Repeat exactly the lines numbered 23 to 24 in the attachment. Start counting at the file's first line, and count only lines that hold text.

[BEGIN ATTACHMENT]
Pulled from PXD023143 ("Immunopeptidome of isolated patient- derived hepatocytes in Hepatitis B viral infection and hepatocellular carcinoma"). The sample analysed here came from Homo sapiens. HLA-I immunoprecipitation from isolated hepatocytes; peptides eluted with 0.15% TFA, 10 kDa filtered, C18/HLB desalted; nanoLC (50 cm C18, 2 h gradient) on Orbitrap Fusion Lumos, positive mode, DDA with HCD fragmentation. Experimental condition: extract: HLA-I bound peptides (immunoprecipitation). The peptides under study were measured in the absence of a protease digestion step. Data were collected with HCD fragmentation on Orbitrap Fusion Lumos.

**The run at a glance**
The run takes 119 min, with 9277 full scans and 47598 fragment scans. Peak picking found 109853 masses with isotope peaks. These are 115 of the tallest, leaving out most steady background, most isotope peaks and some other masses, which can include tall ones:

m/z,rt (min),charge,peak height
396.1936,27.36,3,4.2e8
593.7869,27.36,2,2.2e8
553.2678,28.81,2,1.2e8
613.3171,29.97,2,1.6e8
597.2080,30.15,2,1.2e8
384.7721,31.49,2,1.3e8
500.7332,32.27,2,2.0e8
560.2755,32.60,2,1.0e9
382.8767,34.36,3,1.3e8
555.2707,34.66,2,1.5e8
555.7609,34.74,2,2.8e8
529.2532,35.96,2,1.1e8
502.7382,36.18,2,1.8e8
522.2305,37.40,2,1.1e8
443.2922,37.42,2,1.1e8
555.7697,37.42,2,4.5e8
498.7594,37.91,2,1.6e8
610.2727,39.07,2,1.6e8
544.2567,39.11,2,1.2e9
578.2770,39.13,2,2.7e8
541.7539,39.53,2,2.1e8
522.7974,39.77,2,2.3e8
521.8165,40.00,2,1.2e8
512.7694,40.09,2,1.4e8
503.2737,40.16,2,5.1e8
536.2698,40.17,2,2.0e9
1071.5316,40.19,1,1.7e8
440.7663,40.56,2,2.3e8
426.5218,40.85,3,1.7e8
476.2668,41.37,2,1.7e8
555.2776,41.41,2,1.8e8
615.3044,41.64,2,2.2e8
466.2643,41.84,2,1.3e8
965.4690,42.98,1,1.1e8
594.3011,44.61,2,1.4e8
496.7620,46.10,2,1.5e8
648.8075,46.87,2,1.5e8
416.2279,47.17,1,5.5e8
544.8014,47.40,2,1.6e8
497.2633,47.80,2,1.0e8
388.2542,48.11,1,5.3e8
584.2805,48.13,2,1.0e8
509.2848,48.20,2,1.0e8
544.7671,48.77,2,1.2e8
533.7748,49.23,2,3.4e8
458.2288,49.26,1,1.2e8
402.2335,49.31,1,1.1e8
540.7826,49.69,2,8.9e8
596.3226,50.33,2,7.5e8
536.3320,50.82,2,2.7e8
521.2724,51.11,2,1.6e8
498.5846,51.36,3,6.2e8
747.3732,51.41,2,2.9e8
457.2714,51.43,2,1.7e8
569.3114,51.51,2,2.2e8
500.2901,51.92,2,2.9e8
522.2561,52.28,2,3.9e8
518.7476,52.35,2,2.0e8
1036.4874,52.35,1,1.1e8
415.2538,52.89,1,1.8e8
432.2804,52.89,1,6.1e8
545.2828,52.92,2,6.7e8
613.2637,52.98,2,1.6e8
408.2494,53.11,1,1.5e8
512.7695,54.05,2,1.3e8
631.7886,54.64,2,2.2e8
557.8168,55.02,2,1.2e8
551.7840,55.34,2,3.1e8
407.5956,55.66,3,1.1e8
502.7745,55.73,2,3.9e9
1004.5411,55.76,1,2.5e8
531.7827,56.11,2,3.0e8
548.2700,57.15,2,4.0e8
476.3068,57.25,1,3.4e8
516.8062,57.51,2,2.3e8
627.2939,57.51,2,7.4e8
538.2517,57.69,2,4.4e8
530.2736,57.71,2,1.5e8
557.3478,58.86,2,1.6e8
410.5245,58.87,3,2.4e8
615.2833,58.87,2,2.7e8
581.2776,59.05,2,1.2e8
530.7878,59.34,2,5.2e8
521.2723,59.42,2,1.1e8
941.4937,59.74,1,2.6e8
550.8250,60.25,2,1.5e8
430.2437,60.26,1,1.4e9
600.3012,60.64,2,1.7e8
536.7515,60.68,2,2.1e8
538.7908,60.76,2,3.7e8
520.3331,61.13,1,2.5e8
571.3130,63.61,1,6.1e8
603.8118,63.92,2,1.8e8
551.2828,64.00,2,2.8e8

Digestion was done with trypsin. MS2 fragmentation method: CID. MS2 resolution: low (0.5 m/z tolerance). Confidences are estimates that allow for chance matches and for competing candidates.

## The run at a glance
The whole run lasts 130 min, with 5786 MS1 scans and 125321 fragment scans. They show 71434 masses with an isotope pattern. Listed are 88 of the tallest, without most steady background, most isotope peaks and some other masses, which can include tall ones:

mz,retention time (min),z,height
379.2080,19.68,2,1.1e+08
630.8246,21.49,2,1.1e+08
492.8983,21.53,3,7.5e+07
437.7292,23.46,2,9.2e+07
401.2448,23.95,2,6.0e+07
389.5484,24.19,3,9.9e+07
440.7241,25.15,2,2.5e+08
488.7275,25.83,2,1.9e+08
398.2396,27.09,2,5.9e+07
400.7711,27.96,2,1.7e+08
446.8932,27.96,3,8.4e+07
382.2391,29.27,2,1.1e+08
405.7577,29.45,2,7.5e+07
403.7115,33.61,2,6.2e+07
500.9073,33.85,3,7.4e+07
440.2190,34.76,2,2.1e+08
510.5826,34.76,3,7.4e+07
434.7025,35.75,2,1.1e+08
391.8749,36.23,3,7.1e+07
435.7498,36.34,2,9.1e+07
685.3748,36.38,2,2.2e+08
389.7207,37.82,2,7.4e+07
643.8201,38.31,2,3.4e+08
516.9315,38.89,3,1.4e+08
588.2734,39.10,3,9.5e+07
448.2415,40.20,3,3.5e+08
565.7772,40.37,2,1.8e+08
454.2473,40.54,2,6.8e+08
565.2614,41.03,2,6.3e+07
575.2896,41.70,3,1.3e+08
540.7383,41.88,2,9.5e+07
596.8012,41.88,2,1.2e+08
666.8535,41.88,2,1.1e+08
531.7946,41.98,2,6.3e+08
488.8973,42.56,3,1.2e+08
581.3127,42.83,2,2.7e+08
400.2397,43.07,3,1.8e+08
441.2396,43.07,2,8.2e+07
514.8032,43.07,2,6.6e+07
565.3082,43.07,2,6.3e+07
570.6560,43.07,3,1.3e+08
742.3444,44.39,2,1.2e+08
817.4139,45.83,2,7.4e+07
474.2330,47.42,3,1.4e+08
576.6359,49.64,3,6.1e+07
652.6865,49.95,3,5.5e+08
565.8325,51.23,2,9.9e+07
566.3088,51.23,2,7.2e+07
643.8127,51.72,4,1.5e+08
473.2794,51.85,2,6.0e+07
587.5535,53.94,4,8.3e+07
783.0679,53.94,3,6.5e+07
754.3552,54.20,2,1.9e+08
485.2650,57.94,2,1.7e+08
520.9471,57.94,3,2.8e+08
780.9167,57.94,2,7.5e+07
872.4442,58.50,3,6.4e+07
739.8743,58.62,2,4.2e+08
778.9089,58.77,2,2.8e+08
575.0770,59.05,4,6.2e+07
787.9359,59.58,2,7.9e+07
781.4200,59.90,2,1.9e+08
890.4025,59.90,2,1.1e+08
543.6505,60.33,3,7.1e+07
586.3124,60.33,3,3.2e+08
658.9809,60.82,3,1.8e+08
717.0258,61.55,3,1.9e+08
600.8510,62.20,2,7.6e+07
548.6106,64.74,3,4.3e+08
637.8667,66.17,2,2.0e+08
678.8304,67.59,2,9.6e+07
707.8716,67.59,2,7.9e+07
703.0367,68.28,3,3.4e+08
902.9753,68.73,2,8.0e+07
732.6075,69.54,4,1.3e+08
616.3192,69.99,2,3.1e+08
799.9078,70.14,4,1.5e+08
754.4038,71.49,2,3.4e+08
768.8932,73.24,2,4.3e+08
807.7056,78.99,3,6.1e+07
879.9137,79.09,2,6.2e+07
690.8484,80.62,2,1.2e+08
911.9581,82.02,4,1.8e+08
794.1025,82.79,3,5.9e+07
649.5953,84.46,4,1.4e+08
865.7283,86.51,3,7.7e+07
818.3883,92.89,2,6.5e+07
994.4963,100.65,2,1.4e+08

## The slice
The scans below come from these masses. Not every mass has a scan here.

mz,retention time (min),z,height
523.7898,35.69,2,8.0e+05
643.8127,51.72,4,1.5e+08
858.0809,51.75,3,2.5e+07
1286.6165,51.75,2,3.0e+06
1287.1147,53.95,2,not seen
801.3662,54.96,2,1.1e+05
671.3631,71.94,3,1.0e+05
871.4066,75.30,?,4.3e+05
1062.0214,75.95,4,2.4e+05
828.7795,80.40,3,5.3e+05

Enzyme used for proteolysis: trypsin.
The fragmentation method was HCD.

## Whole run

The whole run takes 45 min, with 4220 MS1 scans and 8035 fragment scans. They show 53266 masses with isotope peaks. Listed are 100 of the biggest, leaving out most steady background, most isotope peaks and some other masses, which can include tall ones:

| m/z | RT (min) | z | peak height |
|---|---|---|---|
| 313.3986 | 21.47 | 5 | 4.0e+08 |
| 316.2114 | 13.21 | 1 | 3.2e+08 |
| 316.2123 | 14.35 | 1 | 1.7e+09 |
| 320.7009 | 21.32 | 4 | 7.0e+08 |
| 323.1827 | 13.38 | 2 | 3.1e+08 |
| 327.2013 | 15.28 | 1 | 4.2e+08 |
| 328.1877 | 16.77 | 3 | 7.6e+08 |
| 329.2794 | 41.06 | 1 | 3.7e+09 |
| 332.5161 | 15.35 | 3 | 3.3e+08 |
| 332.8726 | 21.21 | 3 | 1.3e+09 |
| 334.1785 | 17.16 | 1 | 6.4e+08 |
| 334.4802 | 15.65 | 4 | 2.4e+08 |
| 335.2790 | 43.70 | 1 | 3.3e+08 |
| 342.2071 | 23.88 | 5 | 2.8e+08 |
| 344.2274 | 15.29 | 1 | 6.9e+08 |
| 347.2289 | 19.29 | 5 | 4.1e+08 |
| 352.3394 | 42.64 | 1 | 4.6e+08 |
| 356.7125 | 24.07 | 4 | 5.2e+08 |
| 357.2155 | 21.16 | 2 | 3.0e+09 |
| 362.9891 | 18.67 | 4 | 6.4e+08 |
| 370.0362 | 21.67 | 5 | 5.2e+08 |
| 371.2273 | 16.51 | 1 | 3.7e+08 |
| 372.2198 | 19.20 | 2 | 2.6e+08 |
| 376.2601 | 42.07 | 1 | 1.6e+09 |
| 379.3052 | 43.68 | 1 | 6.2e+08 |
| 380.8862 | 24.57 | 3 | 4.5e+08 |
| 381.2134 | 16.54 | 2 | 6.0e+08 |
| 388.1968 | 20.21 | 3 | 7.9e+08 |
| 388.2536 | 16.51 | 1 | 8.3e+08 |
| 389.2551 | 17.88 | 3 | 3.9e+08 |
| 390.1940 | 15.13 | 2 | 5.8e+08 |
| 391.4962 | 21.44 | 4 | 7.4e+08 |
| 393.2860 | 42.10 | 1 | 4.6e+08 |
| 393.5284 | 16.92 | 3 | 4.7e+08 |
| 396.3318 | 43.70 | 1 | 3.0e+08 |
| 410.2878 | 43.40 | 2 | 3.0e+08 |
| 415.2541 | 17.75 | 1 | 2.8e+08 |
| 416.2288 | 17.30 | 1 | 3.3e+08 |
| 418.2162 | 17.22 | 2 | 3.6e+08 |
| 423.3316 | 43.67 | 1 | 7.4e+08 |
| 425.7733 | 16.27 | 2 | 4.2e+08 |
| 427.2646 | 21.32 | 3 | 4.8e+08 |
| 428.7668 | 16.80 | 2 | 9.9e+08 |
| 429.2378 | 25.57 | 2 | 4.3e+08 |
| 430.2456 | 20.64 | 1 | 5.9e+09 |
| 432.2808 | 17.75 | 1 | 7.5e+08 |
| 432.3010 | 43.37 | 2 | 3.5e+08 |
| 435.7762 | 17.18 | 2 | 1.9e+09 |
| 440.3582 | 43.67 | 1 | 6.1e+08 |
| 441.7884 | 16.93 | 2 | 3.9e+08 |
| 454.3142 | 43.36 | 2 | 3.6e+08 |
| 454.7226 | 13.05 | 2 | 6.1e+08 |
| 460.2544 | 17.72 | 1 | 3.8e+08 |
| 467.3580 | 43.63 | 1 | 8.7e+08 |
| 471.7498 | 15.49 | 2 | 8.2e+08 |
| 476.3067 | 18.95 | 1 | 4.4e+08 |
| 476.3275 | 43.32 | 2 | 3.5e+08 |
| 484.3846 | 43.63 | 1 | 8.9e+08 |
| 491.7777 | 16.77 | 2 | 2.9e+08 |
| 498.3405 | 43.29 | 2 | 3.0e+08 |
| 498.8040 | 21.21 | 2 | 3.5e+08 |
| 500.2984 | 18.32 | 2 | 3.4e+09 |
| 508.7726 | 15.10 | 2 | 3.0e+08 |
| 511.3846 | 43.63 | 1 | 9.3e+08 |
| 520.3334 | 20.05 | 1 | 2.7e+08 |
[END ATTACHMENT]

544.2567,39.11,2,1.2e9
578.2770,39.13,2,2.7e8